Monthly Archives: March 2011

If the cap fits…

In today’s Budget, and unreported so far I think, is the announcement (in a Budget supporting document):

3) The Government will cap the cost of policies funded through energy bills.

2.159 To ensure that costs to energy consumers of climate and energy policies continue to be controlled in the future, the Government is introducing a new framework to cap the impact of levy-funded support on energy bills. This will cover policies such as feed-in tariffs which the Office of National Statistics defines as tax and public spending.

From Plan for Growth

So it looks like we can look forward to a finite and specific limit to the number of systems that will be allowed to register for FiTs.

Will DECC’s slashing of solar-farm FiTs save money?

This FT article claims that DECC say the reduced rate will “save £30 million” over the next 4 years.

I can’t see how replacing solar-farms that would have been paid at a rate of 30.7p/kWh with domestic roof-mounted systems being paid 43.3p/kWh (which is exactly what DECC want to happen) will result in any savings other than by a reduction in the amount of renewable electricity being produced. If the same amount of electricity is produced then the costs would increase. So a saving can only be achieved if far fewer solar panels are installed. But how many? Let’s try to figure it out and I’m going to be using some ball-park figures to keep the math simple – so please don’t nit-pick the details.

The difference in the two rates is 12.6p so would need around 240,000 MWh less to be generated, over the next 4 years, to reduce the bill by £30 million.

240,000,000 x £0.126 = £30,240,000

Splitting that cumulatively in a straight line over 4 years gives a required reduction in generation of:

Year 1: 24,000MWh
Year 2: 48,000MWh
Year 3: 72,000MWh
Year 4: 96,000MWh

Total: 240,000MWh

The average size of a domestic pv installation is 2.5kWp (my analysis of published OFGEM FiTs data) and each one could generate approx 2.4MWh a year (just under 1,000kWh per kWp – based on SAP figures).

So to reduce domestic pv generation by 24,000MWh a year would therefore require 10,000 homes to not have systems installed in each of the next 4 years.

Just to be clear on what that really means – if all the solar panels that were going to be used on solar-farms were diverted to use on house roofs, assuming each panel is 250W, then 100,000 fewer of those panels are going to have to be installed for each of the next 4 years.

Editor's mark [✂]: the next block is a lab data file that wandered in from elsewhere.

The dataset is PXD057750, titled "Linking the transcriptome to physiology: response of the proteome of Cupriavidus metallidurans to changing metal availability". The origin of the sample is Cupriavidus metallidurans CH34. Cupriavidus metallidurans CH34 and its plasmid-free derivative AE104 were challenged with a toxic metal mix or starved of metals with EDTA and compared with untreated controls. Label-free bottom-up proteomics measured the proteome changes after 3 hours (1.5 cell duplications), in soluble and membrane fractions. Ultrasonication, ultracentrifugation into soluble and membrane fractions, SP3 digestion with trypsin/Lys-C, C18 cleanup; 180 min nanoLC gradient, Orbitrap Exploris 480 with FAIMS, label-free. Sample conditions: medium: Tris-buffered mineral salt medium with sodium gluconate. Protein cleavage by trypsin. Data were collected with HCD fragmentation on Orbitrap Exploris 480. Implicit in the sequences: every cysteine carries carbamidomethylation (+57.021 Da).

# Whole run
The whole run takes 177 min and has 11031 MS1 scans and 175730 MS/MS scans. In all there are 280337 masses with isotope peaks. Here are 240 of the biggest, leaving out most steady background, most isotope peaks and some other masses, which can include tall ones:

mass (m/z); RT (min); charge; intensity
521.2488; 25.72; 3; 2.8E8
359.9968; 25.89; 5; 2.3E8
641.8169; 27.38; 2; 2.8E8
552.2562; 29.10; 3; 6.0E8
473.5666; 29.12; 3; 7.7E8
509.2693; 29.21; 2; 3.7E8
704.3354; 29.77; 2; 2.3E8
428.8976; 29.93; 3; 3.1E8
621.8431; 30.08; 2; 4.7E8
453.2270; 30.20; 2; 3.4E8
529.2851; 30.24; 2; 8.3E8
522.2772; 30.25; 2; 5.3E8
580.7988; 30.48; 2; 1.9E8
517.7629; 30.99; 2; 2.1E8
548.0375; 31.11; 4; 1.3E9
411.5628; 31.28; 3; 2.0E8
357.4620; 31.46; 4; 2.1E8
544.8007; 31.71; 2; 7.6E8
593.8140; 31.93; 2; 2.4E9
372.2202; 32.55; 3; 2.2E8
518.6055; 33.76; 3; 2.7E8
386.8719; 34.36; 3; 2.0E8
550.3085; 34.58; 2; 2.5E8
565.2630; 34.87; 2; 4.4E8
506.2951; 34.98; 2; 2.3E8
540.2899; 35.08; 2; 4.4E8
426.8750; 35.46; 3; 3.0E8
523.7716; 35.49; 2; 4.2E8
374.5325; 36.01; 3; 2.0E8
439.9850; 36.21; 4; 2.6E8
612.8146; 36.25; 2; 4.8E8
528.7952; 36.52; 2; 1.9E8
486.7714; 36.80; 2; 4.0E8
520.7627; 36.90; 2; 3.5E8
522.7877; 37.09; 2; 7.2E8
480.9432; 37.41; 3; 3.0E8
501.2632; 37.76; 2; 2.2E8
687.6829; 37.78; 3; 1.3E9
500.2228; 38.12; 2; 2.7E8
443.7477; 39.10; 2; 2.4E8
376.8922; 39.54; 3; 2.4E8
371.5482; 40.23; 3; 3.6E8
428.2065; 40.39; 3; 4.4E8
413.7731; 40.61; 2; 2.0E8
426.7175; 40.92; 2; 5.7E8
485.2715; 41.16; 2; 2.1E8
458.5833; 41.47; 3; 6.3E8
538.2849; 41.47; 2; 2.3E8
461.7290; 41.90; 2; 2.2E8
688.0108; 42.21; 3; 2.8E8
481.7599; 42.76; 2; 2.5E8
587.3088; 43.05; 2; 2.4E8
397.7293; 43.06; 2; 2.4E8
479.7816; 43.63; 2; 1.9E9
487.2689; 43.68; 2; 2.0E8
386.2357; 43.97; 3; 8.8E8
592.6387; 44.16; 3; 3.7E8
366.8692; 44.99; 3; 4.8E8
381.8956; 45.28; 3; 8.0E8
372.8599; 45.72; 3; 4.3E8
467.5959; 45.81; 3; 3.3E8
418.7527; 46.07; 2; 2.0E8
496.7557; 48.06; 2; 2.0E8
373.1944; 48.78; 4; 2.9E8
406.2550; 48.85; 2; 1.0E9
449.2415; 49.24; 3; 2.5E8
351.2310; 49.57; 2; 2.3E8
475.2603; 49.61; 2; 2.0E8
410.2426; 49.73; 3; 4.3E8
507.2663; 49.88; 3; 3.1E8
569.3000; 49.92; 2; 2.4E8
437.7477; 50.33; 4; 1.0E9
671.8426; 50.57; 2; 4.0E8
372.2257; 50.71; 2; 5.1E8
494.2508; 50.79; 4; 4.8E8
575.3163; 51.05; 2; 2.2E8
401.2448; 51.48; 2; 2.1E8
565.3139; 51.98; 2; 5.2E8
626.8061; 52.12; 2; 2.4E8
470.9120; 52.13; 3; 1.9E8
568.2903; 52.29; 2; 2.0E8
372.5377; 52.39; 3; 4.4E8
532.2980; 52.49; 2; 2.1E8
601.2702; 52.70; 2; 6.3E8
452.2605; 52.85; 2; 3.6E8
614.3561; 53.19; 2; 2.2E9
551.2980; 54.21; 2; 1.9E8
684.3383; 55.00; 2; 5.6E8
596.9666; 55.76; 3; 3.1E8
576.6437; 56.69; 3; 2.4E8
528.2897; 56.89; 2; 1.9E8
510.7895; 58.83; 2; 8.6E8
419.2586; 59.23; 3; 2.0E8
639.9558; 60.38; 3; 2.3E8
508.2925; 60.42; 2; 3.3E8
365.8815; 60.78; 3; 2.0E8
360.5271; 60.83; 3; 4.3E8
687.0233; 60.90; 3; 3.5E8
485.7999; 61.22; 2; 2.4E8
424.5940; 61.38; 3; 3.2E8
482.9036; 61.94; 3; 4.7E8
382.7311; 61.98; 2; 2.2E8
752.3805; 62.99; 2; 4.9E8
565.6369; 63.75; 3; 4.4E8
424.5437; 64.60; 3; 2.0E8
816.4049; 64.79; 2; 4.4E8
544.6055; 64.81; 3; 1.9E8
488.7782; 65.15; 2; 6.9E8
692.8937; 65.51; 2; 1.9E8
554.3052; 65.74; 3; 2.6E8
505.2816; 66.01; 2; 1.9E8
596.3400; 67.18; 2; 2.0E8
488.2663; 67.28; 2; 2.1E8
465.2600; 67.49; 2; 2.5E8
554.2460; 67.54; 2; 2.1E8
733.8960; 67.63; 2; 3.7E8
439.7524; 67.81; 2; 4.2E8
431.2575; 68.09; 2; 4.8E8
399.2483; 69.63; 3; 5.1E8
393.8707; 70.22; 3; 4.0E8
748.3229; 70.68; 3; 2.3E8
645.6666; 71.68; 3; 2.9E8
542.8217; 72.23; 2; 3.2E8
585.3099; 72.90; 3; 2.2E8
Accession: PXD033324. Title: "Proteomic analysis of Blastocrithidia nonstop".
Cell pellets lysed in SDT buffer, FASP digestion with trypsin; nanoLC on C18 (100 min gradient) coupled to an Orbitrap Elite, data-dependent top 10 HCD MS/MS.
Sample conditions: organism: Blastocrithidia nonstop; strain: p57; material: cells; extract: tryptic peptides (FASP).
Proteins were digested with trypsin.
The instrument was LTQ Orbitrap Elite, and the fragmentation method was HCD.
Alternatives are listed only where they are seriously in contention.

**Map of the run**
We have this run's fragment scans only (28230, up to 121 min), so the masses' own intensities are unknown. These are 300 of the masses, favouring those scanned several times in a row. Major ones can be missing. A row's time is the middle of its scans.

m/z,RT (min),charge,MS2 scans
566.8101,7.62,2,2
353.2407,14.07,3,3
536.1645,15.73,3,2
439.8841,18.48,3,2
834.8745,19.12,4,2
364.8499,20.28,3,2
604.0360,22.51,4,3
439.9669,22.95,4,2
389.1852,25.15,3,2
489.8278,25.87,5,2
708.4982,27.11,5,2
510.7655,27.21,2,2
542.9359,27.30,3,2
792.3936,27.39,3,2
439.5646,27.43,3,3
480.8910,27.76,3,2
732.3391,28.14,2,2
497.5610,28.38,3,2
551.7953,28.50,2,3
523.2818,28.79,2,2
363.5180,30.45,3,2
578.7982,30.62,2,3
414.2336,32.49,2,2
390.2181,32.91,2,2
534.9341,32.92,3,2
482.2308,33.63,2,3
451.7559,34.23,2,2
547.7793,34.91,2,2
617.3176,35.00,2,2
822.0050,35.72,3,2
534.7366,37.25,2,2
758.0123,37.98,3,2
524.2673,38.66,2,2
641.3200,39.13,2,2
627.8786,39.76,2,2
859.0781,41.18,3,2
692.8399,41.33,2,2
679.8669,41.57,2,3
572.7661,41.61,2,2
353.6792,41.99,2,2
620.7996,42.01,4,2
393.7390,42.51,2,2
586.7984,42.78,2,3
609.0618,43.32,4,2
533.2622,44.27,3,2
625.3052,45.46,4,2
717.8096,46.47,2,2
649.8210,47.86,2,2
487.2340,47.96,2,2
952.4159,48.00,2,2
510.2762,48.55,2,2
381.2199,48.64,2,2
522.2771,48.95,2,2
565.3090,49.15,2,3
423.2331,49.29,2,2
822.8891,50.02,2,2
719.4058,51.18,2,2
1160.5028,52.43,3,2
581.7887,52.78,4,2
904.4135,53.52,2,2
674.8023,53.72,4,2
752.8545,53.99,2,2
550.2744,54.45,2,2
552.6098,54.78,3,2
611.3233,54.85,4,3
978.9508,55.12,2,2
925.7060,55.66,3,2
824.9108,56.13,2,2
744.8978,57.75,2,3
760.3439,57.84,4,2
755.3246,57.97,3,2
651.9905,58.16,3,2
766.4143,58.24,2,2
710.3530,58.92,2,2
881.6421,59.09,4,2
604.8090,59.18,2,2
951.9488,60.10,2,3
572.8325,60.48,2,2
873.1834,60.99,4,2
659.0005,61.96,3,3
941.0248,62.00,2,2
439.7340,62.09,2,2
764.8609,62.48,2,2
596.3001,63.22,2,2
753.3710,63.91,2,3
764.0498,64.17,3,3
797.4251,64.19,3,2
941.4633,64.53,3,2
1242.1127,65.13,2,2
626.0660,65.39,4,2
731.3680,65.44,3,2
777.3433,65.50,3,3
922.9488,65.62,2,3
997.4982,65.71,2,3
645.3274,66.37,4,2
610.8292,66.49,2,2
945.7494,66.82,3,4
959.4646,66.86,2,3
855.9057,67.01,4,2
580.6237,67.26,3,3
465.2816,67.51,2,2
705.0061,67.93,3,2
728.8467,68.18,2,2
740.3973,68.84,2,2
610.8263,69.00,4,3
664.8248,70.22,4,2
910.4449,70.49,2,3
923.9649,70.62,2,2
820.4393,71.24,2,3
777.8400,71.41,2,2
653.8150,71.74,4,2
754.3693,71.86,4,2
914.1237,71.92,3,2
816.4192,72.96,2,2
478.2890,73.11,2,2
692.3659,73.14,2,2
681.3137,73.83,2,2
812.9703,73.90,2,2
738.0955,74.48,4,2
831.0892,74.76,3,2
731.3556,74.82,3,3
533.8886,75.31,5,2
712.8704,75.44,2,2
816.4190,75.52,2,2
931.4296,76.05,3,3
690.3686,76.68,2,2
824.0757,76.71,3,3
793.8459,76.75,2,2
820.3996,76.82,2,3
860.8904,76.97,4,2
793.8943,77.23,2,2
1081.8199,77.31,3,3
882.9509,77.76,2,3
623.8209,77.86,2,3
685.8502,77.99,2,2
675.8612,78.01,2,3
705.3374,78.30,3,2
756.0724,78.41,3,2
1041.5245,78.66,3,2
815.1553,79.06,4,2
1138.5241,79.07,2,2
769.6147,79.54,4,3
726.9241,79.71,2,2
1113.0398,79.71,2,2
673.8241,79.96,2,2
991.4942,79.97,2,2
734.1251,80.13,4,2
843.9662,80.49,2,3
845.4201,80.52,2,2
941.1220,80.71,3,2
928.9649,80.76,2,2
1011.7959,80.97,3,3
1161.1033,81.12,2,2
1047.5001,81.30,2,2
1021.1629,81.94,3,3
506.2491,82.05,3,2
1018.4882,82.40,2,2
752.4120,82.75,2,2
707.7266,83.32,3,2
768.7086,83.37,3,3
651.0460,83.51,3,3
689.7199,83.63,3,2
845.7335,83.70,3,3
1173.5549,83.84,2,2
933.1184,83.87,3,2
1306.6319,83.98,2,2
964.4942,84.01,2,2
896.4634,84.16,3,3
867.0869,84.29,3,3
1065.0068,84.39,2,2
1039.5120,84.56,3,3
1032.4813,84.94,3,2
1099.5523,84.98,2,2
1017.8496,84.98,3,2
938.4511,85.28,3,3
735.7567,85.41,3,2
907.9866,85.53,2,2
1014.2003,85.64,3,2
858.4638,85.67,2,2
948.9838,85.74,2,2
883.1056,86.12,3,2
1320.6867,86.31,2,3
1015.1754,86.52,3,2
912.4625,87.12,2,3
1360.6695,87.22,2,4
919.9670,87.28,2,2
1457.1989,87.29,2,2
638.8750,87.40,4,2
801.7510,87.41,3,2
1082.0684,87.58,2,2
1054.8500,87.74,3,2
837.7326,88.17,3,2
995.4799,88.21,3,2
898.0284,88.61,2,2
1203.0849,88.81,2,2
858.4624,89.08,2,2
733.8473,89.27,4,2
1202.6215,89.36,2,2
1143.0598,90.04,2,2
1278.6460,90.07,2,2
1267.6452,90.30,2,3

One 5MW solar-farm is about 20,000 panels – so 5 solar-farms worth of panels will have to be left unused for each of the next 4 years in order to achieve the saving.

Just how likely is this to happen?

It would appear that the “£30million saving”, that DECC expect to see from a switch from solar-farms to domestic pv, is just an illusion.

Northern Ireland finally welcomes microgeneration

Northern Ireland will introduce permitted development legislation for some microgeneration systems from 6th April 2011 – finally bringing it in line with the rest of the UK.

A few details are different and are worth highlighting:

- planning permission will still be required for solar panels on roof slopes in conservation areas where they face roads
- conditions that require minimising effects on appearance or amenity have not been included
- Air Source Heat Pumps and wind turbines have not been included

DECC announce terms of Feed in Tariff review

DECC today announced the terms of the review of Feed in Tariffs for larger scale photovoltaic systems – those over 50kW.

They propose that the rates for pv are revised into the following new bands:

* >50kW – ≤150kW: 19p/kWh
* >150kW – ≤250kW: 15p/kWh
* >250kW – ≤5MW: 8.5p/kWh

All these sizes are currently covered by just 2 bands paid at 31.4p for 10kW to 100kW and 29.3p for 100kW up to the top limit of 5MW.

So for large solar farms (usually in the 1MW to 5MW size) this would represent a massive reduction in income and consequent extension to the payback time.

Under the current tariffs a 5MW solar farm could be generating approximately £1.5million a year in FiTs income and this would be reduced to £500k under the new tariff. A £15million 5MW solar-farm would take 30 years to break-even instead of 10 years. Based on this all investment in these will simply vanish.

DECC are running the consultation on tariffs until 6th May 2011 and the new tariffs are planned to be introduced from 1st August 2011. No adjustment will be made retrospectively to installations with existing FiTs contracts.